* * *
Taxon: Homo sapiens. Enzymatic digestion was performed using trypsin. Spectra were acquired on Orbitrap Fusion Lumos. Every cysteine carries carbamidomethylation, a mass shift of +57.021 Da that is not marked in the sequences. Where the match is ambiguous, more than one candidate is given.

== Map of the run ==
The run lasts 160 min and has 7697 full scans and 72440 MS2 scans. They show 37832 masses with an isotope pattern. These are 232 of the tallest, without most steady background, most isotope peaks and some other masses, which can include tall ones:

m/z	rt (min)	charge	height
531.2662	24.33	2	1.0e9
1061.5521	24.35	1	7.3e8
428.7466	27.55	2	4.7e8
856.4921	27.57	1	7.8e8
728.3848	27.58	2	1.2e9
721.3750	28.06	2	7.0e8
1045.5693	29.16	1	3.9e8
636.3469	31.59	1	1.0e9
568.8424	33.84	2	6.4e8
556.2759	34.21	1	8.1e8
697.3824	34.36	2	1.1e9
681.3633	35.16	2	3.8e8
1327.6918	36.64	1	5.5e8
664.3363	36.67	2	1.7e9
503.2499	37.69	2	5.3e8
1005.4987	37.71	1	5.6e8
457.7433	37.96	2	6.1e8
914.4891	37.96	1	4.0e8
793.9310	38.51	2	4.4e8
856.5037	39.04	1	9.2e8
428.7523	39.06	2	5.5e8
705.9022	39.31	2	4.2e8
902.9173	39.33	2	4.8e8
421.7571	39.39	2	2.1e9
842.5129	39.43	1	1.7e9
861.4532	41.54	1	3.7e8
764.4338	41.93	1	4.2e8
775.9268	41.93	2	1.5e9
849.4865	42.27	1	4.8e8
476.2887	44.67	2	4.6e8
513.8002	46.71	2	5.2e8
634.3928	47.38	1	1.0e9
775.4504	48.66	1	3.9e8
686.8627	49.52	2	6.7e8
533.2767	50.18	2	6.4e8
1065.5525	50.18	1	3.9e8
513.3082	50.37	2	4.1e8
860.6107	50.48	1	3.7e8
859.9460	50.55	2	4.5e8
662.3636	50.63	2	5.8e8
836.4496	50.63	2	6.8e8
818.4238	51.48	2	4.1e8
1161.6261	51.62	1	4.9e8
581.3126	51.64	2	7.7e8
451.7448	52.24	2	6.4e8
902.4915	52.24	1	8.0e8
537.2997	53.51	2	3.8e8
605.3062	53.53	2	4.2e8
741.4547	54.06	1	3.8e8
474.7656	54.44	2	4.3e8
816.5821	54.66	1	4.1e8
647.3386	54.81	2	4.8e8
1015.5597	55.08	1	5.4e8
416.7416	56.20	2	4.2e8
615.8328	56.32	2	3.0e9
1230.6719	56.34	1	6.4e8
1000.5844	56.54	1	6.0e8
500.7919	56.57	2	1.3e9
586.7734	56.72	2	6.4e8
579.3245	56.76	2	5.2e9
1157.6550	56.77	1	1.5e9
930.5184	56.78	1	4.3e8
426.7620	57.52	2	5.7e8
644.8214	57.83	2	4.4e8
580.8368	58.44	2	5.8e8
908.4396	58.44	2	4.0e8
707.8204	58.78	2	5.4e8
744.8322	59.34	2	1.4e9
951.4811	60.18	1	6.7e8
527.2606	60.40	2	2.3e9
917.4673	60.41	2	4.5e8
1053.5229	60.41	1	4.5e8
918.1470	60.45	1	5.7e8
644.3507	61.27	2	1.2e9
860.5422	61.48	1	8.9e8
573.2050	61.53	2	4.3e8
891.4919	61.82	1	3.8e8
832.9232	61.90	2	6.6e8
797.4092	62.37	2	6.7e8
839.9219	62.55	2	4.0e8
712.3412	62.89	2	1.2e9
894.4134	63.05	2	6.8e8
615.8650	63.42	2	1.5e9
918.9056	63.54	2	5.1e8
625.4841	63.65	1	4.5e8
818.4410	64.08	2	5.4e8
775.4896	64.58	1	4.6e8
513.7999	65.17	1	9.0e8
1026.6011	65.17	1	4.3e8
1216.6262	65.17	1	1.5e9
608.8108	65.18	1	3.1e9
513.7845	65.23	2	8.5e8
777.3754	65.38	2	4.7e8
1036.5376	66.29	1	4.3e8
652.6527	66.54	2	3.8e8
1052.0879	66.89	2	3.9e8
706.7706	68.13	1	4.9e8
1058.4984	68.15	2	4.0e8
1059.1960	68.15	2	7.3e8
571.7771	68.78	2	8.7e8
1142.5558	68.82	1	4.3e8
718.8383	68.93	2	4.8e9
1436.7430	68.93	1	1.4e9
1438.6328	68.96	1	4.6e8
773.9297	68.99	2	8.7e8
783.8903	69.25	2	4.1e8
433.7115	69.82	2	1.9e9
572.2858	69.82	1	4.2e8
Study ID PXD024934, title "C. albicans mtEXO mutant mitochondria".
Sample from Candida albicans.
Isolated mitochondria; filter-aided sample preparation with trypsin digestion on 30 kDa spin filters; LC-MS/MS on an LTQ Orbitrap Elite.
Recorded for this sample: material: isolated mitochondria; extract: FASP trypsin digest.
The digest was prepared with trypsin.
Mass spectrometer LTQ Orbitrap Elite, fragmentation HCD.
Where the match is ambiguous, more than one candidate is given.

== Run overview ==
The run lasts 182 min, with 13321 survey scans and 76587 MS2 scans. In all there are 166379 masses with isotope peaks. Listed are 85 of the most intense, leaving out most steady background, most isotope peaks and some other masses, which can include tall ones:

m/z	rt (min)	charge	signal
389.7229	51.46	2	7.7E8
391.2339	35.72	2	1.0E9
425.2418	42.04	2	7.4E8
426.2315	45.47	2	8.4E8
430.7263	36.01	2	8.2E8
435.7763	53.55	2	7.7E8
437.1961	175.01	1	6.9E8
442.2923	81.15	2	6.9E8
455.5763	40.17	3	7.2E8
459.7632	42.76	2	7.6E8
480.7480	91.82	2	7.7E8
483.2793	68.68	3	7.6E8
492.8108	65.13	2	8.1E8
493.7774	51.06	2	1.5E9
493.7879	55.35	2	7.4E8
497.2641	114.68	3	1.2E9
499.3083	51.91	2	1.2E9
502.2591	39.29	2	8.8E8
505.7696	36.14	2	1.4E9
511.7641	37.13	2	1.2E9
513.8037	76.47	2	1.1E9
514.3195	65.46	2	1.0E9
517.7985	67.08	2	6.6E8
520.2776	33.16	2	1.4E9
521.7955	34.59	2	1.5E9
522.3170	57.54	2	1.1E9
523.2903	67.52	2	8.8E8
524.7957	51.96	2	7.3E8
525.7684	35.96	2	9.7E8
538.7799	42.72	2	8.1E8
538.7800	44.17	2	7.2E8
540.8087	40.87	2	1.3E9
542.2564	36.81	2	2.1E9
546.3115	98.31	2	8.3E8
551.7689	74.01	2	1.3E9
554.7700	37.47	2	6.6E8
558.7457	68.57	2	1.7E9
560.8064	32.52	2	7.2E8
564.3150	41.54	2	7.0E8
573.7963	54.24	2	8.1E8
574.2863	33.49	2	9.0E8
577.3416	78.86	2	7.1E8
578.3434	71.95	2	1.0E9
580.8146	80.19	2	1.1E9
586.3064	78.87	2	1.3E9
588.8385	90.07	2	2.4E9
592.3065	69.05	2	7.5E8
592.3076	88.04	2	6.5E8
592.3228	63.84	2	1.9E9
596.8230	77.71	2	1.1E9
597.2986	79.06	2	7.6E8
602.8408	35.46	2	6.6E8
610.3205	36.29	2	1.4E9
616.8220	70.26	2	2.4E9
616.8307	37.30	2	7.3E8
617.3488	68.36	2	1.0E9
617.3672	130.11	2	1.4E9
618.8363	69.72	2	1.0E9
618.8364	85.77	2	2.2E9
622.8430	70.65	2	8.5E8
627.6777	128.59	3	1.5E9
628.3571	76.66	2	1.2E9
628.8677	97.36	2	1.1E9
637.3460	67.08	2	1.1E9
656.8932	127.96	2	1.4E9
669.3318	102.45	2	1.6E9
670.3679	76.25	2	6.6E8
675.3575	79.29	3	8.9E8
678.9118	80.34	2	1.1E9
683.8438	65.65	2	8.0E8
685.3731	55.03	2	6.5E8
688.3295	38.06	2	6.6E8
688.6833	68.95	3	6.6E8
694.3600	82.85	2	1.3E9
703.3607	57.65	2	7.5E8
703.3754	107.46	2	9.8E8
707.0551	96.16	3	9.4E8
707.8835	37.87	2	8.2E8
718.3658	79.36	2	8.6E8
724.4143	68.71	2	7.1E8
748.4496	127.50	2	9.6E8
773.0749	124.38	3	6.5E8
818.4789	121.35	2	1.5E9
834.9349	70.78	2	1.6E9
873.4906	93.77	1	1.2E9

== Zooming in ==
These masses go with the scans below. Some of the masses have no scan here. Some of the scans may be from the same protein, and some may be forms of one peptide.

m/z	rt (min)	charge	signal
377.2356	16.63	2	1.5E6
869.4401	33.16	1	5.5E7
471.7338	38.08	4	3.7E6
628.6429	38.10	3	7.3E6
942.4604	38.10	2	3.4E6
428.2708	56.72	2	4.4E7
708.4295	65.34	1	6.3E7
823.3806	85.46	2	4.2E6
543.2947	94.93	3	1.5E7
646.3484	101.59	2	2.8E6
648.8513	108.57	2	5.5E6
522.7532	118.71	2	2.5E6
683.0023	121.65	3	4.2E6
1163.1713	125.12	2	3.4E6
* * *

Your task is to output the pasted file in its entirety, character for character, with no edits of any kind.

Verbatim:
Taxon: Homo sapiens. Enzymatic digestion was performed using trypsin. Spectra were acquired on Orbitrap Fusion Lumos. Every cysteine carries carbamidomethylation, a mass shift of +57.021 Da that is not marked in the sequences. Where the match is ambiguous, more than one candidate is given.

== Map of the run ==
The run lasts 160 min and has 7697 full scans and 72440 MS2 scans. They show 37832 masses with an isotope pattern. These are 232 of the tallest, without most steady background, most isotope peaks and some other masses, which can include tall ones:

m/z	rt (min)	charge	height
531.2662	24.33	2	1.0e9
1061.5521	24.35	1	7.3e8
428.7466	27.55	2	4.7e8
856.4921	27.57	1	7.8e8
728.3848	27.58	2	1.2e9
721.3750	28.06	2	7.0e8
1045.5693	29.16	1	3.9e8
636.3469	31.59	1	1.0e9
568.8424	33.84	2	6.4e8
556.2759	34.21	1	8.1e8
697.3824	34.36	2	1.1e9
681.3633	35.16	2	3.8e8
1327.6918	36.64	1	5.5e8
664.3363	36.67	2	1.7e9
503.2499	37.69	2	5.3e8
1005.4987	37.71	1	5.6e8
457.7433	37.96	2	6.1e8
914.4891	37.96	1	4.0e8
793.9310	38.51	2	4.4e8
856.5037	39.04	1	9.2e8
428.7523	39.06	2	5.5e8
705.9022	39.31	2	4.2e8
902.9173	39.33	2	4.8e8
421.7571	39.39	2	2.1e9
842.5129	39.43	1	1.7e9
861.4532	41.54	1	3.7e8
764.4338	41.93	1	4.2e8
775.9268	41.93	2	1.5e9
849.4865	42.27	1	4.8e8
476.2887	44.67	2	4.6e8
513.8002	46.71	2	5.2e8
634.3928	47.38	1	1.0e9
775.4504	48.66	1	3.9e8
686.8627	49.52	2	6.7e8
533.2767	50.18	2	6.4e8
1065.5525	50.18	1	3.9e8
513.3082	50.37	2	4.1e8
860.6107	50.48	1	3.7e8
859.9460	50.55	2	4.5e8
662.3636	50.63	2	5.8e8
836.4496	50.63	2	6.8e8
818.4238	51.48	2	4.1e8
1161.6261	51.62	1	4.9e8
581.3126	51.64	2	7.7e8
451.7448	52.24	2	6.4e8
902.4915	52.24	1	8.0e8
537.2997	53.51	2	3.8e8
605.3062	53.53	2	4.2e8
741.4547	54.06	1	3.8e8
474.7656	54.44	2	4.3e8
816.5821	54.66	1	4.1e8
647.3386	54.81	2	4.8e8
1015.5597	55.08	1	5.4e8
416.7416	56.20	2	4.2e8
615.8328	56.32	2	3.0e9
1230.6719	56.34	1	6.4e8
1000.5844	56.54	1	6.0e8
500.7919	56.57	2	1.3e9
586.7734	56.72	2	6.4e8
579.3245	56.76	2	5.2e9
1157.6550	56.77	1	1.5e9
930.5184	56.78	1	4.3e8
426.7620	57.52	2	5.7e8
644.8214	57.83	2	4.4e8
580.8368	58.44	2	5.8e8
908.4396	58.44	2	4.0e8
707.8204	58.78	2	5.4e8
744.8322	59.34	2	1.4e9
951.4811	60.18	1	6.7e8
527.2606	60.40	2	2.3e9
917.4673	60.41	2	4.5e8
1053.5229	60.41	1	4.5e8
918.1470	60.45	1	5.7e8
644.3507	61.27	2	1.2e9
860.5422	61.48	1	8.9e8
573.2050	61.53	2	4.3e8
891.4919	61.82	1	3.8e8
832.9232	61.90	2	6.6e8
797.4092	62.37	2	6.7e8
839.9219	62.55	2	4.0e8
712.3412	62.89	2	1.2e9
894.4134	63.05	2	6.8e8
615.8650	63.42	2	1.5e9
918.9056	63.54	2	5.1e8
625.4841	63.65	1	4.5e8
818.4410	64.08	2	5.4e8
775.4896	64.58	1	4.6e8
513.7999	65.17	1	9.0e8
1026.6011	65.17	1	4.3e8
1216.6262	65.17	1	1.5e9
608.8108	65.18	1	3.1e9
513.7845	65.23	2	8.5e8
777.3754	65.38	2	4.7e8
1036.5376	66.29	1	4.3e8
652.6527	66.54	2	3.8e8
1052.0879	66.89	2	3.9e8
706.7706	68.13	1	4.9e8
1058.4984	68.15	2	4.0e8
1059.1960	68.15	2	7.3e8
571.7771	68.78	2	8.7e8
1142.5558	68.82	1	4.3e8
718.8383	68.93	2	4.8e9
1436.7430	68.93	1	1.4e9
1438.6328	68.96	1	4.6e8
773.9297	68.99	2	8.7e8
783.8903	69.25	2	4.1e8
433.7115	69.82	2	1.9e9
572.2858	69.82	1	4.2e8
Study ID PXD024934, title "C. albicans mtEXO mutant mitochondria".
Sample from Candida albicans.
Isolated mitochondria; filter-aided sample preparation with trypsin digestion on 30 kDa spin filters; LC-MS/MS on an LTQ Orbitrap Elite.
Recorded for this sample: material: isolated mitochondria; extract: FASP trypsin digest.
The digest was prepared with trypsin.
Mass spectrometer LTQ Orbitrap Elite, fragmentation HCD.
Where the match is ambiguous, more than one candidate is given.

== Run overview ==
The run lasts 182 min, with 13321 survey scans and 76587 MS2 scans. In all there are 166379 masses with isotope peaks. Listed are 85 of the most intense, leaving out most steady background, most isotope peaks and some other masses, which can include tall ones:

m/z	rt (min)	charge	signal
389.7229	51.46	2	7.7E8
391.2339	35.72	2	1.0E9
425.2418	42.04	2	7.4E8
426.2315	45.47	2	8.4E8
430.7263	36.01	2	8.2E8
435.7763	53.55	2	7.7E8
437.1961	175.01	1	6.9E8
442.2923	81.15	2	6.9E8
455.5763	40.17	3	7.2E8
459.7632	42.76	2	7.6E8
480.7480	91.82	2	7.7E8
483.2793	68.68	3	7.6E8
492.8108	65.13	2	8.1E8
493.7774	51.06	2	1.5E9
493.7879	55.35	2	7.4E8
497.2641	114.68	3	1.2E9
499.3083	51.91	2	1.2E9
502.2591	39.29	2	8.8E8
505.7696	36.14	2	1.4E9
511.7641	37.13	2	1.2E9
513.8037	76.47	2	1.1E9
514.3195	65.46	2	1.0E9
517.7985	67.08	2	6.6E8
520.2776	33.16	2	1.4E9
521.7955	34.59	2	1.5E9
522.3170	57.54	2	1.1E9
523.2903	67.52	2	8.8E8
524.7957	51.96	2	7.3E8
525.7684	35.96	2	9.7E8
538.7799	42.72	2	8.1E8
538.7800	44.17	2	7.2E8
540.8087	40.87	2	1.3E9
542.2564	36.81	2	2.1E9
546.3115	98.31	2	8.3E8
551.7689	74.01	2	1.3E9
554.7700	37.47	2	6.6E8
558.7457	68.57	2	1.7E9
560.8064	32.52	2	7.2E8
564.3150	41.54	2	7.0E8
573.7963	54.24	2	8.1E8
574.2863	33.49	2	9.0E8
577.3416	78.86	2	7.1E8
578.3434	71.95	2	1.0E9
580.8146	80.19	2	1.1E9
586.3064	78.87	2	1.3E9
588.8385	90.07	2	2.4E9
592.3065	69.05	2	7.5E8
592.3076	88.04	2	6.5E8
592.3228	63.84	2	1.9E9
596.8230	77.71	2	1.1E9
597.2986	79.06	2	7.6E8
602.8408	35.46	2	6.6E8
610.3205	36.29	2	1.4E9
616.8220	70.26	2	2.4E9
616.8307	37.30	2	7.3E8
617.3488	68.36	2	1.0E9
617.3672	130.11	2	1.4E9
618.8363	69.72	2	1.0E9
618.8364	85.77	2	2.2E9
622.8430	70.65	2	8.5E8
627.6777	128.59	3	1.5E9
628.3571	76.66	2	1.2E9
628.8677	97.36	2	1.1E9
637.3460	67.08	2	1.1E9
656.8932	127.96	2	1.4E9
669.3318	102.45	2	1.6E9
670.3679	76.25	2	6.6E8
675.3575	79.29	3	8.9E8
678.9118	80.34	2	1.1E9
683.8438	65.65	2	8.0E8
685.3731	55.03	2	6.5E8
688.3295	38.06	2	6.6E8
688.6833	68.95	3	6.6E8
694.3600	82.85	2	1.3E9
703.3607	57.65	2	7.5E8
703.3754	107.46	2	9.8E8
707.0551	96.16	3	9.4E8
707.8835	37.87	2	8.2E8
718.3658	79.36	2	8.6E8
724.4143	68.71	2	7.1E8
748.4496	127.50	2	9.6E8
773.0749	124.38	3	6.5E8
818.4789	121.35	2	1.5E9
834.9349	70.78	2	1.6E9
873.4906	93.77	1	1.2E9

== Zooming in ==
These masses go with the scans below. Some of the masses have no scan here. Some of the scans may be from the same protein, and some may be forms of one peptide.

m/z	rt (min)	charge	signal
377.2356	16.63	2	1.5E6
869.4401	33.16	1	5.5E7
471.7338	38.08	4	3.7E6
628.6429	38.10	3	7.3E6
942.4604	38.10	2	3.4E6
428.2708	56.72	2	4.4E7
708.4295	65.34	1	6.3E7
823.3806	85.46	2	4.2E6
543.2947	94.93	3	1.5E7
646.3484	101.59	2	2.8E6
648.8513	108.57	2	5.5E6
522.7532	118.71	2	2.5E6
683.0023	121.65	3	4.2E6
1163.1713	125.12	2	3.4E6